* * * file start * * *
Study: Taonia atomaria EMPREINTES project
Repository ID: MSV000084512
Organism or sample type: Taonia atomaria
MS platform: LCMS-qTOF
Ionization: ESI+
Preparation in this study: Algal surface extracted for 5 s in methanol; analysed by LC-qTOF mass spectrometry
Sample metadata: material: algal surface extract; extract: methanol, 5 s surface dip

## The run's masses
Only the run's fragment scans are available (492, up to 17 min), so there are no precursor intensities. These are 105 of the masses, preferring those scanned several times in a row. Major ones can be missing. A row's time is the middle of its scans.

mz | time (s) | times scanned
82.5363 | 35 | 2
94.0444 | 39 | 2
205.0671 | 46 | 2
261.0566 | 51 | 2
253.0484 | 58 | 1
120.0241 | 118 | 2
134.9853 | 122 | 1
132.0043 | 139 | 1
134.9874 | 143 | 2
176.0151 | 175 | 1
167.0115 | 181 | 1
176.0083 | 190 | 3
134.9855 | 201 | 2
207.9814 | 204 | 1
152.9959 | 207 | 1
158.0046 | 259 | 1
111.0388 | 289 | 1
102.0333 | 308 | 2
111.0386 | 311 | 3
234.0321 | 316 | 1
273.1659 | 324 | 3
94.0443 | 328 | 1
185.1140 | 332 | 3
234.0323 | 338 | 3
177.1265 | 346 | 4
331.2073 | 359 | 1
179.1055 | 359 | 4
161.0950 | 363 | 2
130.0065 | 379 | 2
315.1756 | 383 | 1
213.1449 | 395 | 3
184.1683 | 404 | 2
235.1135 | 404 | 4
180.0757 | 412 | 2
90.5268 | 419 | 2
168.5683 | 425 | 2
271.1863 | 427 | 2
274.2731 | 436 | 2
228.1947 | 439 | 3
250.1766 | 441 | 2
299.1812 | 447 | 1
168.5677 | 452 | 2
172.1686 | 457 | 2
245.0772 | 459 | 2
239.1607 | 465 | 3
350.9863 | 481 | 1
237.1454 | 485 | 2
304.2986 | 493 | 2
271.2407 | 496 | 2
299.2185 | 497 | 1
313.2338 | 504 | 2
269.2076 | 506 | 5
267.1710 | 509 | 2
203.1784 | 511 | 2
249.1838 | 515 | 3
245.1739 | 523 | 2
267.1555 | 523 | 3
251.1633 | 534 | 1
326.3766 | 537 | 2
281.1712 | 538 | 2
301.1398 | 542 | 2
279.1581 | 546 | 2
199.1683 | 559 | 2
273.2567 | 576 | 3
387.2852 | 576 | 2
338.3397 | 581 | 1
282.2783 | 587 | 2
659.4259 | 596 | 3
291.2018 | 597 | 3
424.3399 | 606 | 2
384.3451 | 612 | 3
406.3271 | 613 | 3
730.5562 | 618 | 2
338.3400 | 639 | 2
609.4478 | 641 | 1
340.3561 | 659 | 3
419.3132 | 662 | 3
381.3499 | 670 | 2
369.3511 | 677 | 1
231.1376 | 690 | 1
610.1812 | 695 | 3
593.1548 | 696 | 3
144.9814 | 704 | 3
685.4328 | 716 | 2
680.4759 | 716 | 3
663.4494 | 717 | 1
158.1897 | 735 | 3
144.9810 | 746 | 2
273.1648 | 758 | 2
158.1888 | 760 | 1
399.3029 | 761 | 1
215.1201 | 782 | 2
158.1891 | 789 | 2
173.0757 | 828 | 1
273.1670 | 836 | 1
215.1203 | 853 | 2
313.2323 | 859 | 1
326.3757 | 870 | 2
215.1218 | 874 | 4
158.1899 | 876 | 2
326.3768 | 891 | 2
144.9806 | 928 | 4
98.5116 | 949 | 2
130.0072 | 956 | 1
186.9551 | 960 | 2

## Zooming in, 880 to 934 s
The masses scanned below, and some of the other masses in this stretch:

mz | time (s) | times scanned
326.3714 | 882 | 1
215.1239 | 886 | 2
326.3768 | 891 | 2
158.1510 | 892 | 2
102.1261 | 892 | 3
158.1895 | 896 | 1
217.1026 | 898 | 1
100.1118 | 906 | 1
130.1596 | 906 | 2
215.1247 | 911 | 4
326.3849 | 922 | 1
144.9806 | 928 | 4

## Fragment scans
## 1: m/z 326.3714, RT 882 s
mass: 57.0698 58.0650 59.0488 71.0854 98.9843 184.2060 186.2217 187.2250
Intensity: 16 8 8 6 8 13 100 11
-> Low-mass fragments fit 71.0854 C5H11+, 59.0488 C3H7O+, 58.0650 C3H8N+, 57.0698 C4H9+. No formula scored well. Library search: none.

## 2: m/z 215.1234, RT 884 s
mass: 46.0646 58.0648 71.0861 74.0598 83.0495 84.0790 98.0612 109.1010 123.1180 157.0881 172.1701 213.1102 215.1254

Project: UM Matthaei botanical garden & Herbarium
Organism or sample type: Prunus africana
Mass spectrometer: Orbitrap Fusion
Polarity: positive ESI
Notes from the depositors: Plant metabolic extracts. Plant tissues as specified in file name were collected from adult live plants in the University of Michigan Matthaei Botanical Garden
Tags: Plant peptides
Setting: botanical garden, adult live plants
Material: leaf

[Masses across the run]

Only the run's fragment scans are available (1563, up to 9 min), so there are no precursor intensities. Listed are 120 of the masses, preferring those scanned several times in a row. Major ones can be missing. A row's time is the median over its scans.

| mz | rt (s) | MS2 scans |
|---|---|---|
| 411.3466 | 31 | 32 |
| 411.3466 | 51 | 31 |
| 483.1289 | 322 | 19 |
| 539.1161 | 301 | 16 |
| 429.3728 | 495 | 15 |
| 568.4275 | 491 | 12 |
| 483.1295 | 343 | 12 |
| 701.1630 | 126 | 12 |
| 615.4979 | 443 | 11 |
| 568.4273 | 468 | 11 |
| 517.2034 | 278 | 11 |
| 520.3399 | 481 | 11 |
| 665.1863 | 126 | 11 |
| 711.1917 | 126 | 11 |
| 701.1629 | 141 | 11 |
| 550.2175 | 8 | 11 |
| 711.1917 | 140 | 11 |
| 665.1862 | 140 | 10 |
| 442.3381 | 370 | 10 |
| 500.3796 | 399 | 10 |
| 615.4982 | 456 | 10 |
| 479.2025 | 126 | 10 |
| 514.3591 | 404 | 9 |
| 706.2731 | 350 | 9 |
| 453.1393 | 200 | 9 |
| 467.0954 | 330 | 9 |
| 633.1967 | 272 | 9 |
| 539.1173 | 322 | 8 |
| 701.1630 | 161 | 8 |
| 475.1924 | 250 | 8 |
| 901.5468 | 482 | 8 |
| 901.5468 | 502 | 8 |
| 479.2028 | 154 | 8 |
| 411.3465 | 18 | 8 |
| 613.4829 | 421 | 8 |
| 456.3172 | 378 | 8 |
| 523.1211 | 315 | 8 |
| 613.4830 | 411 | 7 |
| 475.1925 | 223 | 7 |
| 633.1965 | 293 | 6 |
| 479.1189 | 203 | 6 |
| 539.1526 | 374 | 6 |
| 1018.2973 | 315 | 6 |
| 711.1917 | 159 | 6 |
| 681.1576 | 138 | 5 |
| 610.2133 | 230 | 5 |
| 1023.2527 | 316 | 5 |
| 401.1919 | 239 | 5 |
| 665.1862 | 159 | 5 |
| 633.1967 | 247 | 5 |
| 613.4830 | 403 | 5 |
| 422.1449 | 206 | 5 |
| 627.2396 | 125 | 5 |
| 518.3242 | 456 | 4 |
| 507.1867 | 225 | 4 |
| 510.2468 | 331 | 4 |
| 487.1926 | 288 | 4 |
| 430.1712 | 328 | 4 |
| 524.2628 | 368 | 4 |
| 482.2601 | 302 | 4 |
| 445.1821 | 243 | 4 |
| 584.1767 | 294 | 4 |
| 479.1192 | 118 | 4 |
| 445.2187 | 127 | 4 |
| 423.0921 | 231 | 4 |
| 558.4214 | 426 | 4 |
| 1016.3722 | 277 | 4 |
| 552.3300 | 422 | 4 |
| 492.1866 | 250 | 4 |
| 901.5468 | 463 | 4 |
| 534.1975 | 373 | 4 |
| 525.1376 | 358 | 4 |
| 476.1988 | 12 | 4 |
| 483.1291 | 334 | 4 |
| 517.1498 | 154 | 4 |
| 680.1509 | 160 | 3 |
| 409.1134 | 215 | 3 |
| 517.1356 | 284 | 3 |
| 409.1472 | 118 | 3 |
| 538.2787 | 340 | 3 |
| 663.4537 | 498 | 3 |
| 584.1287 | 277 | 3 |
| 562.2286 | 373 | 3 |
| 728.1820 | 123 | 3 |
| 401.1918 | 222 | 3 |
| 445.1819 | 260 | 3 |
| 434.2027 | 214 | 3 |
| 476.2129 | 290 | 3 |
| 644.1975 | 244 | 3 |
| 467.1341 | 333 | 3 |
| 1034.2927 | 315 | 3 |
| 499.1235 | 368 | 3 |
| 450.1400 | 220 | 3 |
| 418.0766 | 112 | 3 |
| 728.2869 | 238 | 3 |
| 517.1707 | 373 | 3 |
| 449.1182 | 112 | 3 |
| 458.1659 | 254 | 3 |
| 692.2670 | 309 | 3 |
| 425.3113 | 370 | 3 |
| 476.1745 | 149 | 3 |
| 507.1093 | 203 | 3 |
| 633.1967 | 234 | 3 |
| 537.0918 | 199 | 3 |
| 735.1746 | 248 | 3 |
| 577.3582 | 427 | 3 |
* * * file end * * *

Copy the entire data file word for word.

Study: Taonia atomaria EMPREINTES project
Repository ID: MSV000084512
Organism or sample type: Taonia atomaria
MS platform: LCMS-qTOF
Ionization: ESI+
Preparation in this study: Algal surface extracted for 5 s in methanol; analysed by LC-qTOF mass spectrometry
Sample metadata: material: algal surface extract; extract: methanol, 5 s surface dip

## The run's masses
Only the run's fragment scans are available (492, up to 17 min), so there are no precursor intensities. These are 105 of the masses, preferring those scanned several times in a row. Major ones can be missing. A row's time is the middle of its scans.

mz | time (s) | times scanned
82.5363 | 35 | 2
94.0444 | 39 | 2
205.0671 | 46 | 2
261.0566 | 51 | 2
253.0484 | 58 | 1
120.0241 | 118 | 2
134.9853 | 122 | 1
132.0043 | 139 | 1
134.9874 | 143 | 2
176.0151 | 175 | 1
167.0115 | 181 | 1
176.0083 | 190 | 3
134.9855 | 201 | 2
207.9814 | 204 | 1
152.9959 | 207 | 1
158.0046 | 259 | 1
111.0388 | 289 | 1
102.0333 | 308 | 2
111.0386 | 311 | 3
234.0321 | 316 | 1
273.1659 | 324 | 3
94.0443 | 328 | 1
185.1140 | 332 | 3
234.0323 | 338 | 3
177.1265 | 346 | 4
331.2073 | 359 | 1
179.1055 | 359 | 4
161.0950 | 363 | 2
130.0065 | 379 | 2
315.1756 | 383 | 1
213.1449 | 395 | 3
184.1683 | 404 | 2
235.1135 | 404 | 4
180.0757 | 412 | 2
90.5268 | 419 | 2
168.5683 | 425 | 2
271.1863 | 427 | 2
274.2731 | 436 | 2
228.1947 | 439 | 3
250.1766 | 441 | 2
299.1812 | 447 | 1
168.5677 | 452 | 2
172.1686 | 457 | 2
245.0772 | 459 | 2
239.1607 | 465 | 3
350.9863 | 481 | 1
237.1454 | 485 | 2
304.2986 | 493 | 2
271.2407 | 496 | 2
299.2185 | 497 | 1
313.2338 | 504 | 2
269.2076 | 506 | 5
267.1710 | 509 | 2
203.1784 | 511 | 2
249.1838 | 515 | 3
245.1739 | 523 | 2
267.1555 | 523 | 3
251.1633 | 534 | 1
326.3766 | 537 | 2
281.1712 | 538 | 2
301.1398 | 542 | 2
279.1581 | 546 | 2
199.1683 | 559 | 2
273.2567 | 576 | 3
387.2852 | 576 | 2
338.3397 | 581 | 1
282.2783 | 587 | 2
659.4259 | 596 | 3
291.2018 | 597 | 3
424.3399 | 606 | 2
384.3451 | 612 | 3
406.3271 | 613 | 3
730.5562 | 618 | 2
338.3400 | 639 | 2
609.4478 | 641 | 1
340.3561 | 659 | 3
419.3132 | 662 | 3
381.3499 | 670 | 2
369.3511 | 677 | 1
231.1376 | 690 | 1
610.1812 | 695 | 3
593.1548 | 696 | 3
144.9814 | 704 | 3
685.4328 | 716 | 2
680.4759 | 716 | 3
663.4494 | 717 | 1
158.1897 | 735 | 3
144.9810 | 746 | 2
273.1648 | 758 | 2
158.1888 | 760 | 1
399.3029 | 761 | 1
215.1201 | 782 | 2
158.1891 | 789 | 2
173.0757 | 828 | 1
273.1670 | 836 | 1
215.1203 | 853 | 2
313.2323 | 859 | 1
326.3757 | 870 | 2
215.1218 | 874 | 4
158.1899 | 876 | 2
326.3768 | 891 | 2
144.9806 | 928 | 4
98.5116 | 949 | 2
130.0072 | 956 | 1
186.9551 | 960 | 2

## Zooming in, 880 to 934 s
The masses scanned below, and some of the other masses in this stretch:

mz | time (s) | times scanned
326.3714 | 882 | 1
215.1239 | 886 | 2
326.3768 | 891 | 2
158.1510 | 892 | 2
102.1261 | 892 | 3
158.1895 | 896 | 1
217.1026 | 898 | 1
100.1118 | 906 | 1
130.1596 | 906 | 2
215.1247 | 911 | 4
326.3849 | 922 | 1
144.9806 | 928 | 4

## Fragment scans
## 1: m/z 326.3714, RT 882 s
mass: 57.0698 58.0650 59.0488 71.0854 98.9843 184.2060 186.2217 187.2250
Intensity: 16 8 8 6 8 13 100 11
-> Low-mass fragments fit 71.0854 C5H11+, 59.0488 C3H7O+, 58.0650 C3H8N+, 57.0698 C4H9+. No formula scored well. Library search: none.

## 2: m/z 215.1234, RT 884 s
mass: 46.0646 58.0648 71.0861 74.0598 83.0495 84.0790 98.0612 109.1010 123.1180 157.0881 172.1701 213.1102 215.1254

Project: UM Matthaei botanical garden & Herbarium
Organism or sample type: Prunus africana
Mass spectrometer: Orbitrap Fusion
Polarity: positive ESI
Notes from the depositors: Plant metabolic extracts. Plant tissues as specified in file name were collected from adult live plants in the University of Michigan Matthaei Botanical Garden
Tags: Plant peptides
Setting: botanical garden, adult live plants
Material: leaf

[Masses across the run]

Only the run's fragment scans are available (1563, up to 9 min), so there are no precursor intensities. Listed are 120 of the masses, preferring those scanned several times in a row. Major ones can be missing. A row's time is the median over its scans.

| mz | rt (s) | MS2 scans |
|---|---|---|
| 411.3466 | 31 | 32 |
| 411.3466 | 51 | 31 |
| 483.1289 | 322 | 19 |
| 539.1161 | 301 | 16 |
| 429.3728 | 495 | 15 |
| 568.4275 | 491 | 12 |
| 483.1295 | 343 | 12 |
| 701.1630 | 126 | 12 |
| 615.4979 | 443 | 11 |
| 568.4273 | 468 | 11 |
| 517.2034 | 278 | 11 |
| 520.3399 | 481 | 11 |
| 665.1863 | 126 | 11 |
| 711.1917 | 126 | 11 |
| 701.1629 | 141 | 11 |
| 550.2175 | 8 | 11 |
| 711.1917 | 140 | 11 |
| 665.1862 | 140 | 10 |
| 442.3381 | 370 | 10 |
| 500.3796 | 399 | 10 |
| 615.4982 | 456 | 10 |
| 479.2025 | 126 | 10 |
| 514.3591 | 404 | 9 |
| 706.2731 | 350 | 9 |
| 453.1393 | 200 | 9 |
| 467.0954 | 330 | 9 |
| 633.1967 | 272 | 9 |
| 539.1173 | 322 | 8 |
| 701.1630 | 161 | 8 |
| 475.1924 | 250 | 8 |
| 901.5468 | 482 | 8 |
| 901.5468 | 502 | 8 |
| 479.2028 | 154 | 8 |
| 411.3465 | 18 | 8 |
| 613.4829 | 421 | 8 |
| 456.3172 | 378 | 8 |
| 523.1211 | 315 | 8 |
| 613.4830 | 411 | 7 |
| 475.1925 | 223 | 7 |
| 633.1965 | 293 | 6 |
| 479.1189 | 203 | 6 |
| 539.1526 | 374 | 6 |
| 1018.2973 | 315 | 6 |
| 711.1917 | 159 | 6 |
| 681.1576 | 138 | 5 |
| 610.2133 | 230 | 5 |
| 1023.2527 | 316 | 5 |
| 401.1919 | 239 | 5 |
| 665.1862 | 159 | 5 |
| 633.1967 | 247 | 5 |
| 613.4830 | 403 | 5 |
| 422.1449 | 206 | 5 |
| 627.2396 | 125 | 5 |
| 518.3242 | 456 | 4 |
| 507.1867 | 225 | 4 |
| 510.2468 | 331 | 4 |
| 487.1926 | 288 | 4 |
| 430.1712 | 328 | 4 |
| 524.2628 | 368 | 4 |
| 482.2601 | 302 | 4 |
| 445.1821 | 243 | 4 |
| 584.1767 | 294 | 4 |
| 479.1192 | 118 | 4 |
| 445.2187 | 127 | 4 |
| 423.0921 | 231 | 4 |
| 558.4214 | 426 | 4 |
| 1016.3722 | 277 | 4 |
| 552.3300 | 422 | 4 |
| 492.1866 | 250 | 4 |
| 901.5468 | 463 | 4 |
| 534.1975 | 373 | 4 |
| 525.1376 | 358 | 4 |
| 476.1988 | 12 | 4 |
| 483.1291 | 334 | 4 |
| 517.1498 | 154 | 4 |
| 680.1509 | 160 | 3 |
| 409.1134 | 215 | 3 |
| 517.1356 | 284 | 3 |
| 409.1472 | 118 | 3 |
| 538.2787 | 340 | 3 |
| 663.4537 | 498 | 3 |
| 584.1287 | 277 | 3 |
| 562.2286 | 373 | 3 |
| 728.1820 | 123 | 3 |
| 401.1918 | 222 | 3 |
| 445.1819 | 260 | 3 |
| 434.2027 | 214 | 3 |
| 476.2129 | 290 | 3 |
| 644.1975 | 244 | 3 |
| 467.1341 | 333 | 3 |
| 1034.2927 | 315 | 3 |
| 499.1235 | 368 | 3 |
| 450.1400 | 220 | 3 |
| 418.0766 | 112 | 3 |
| 728.2869 | 238 | 3 |
| 517.1707 | 373 | 3 |
| 449.1182 | 112 | 3 |
| 458.1659 | 254 | 3 |
| 692.2670 | 309 | 3 |
| 425.3113 | 370 | 3 |
| 476.1745 | 149 | 3 |
| 507.1093 | 203 | 3 |
| 633.1967 | 234 | 3 |
| 537.0918 | 199 | 3 |
| 735.1746 | 248 | 3 |
| 577.3582 | 427 | 3 |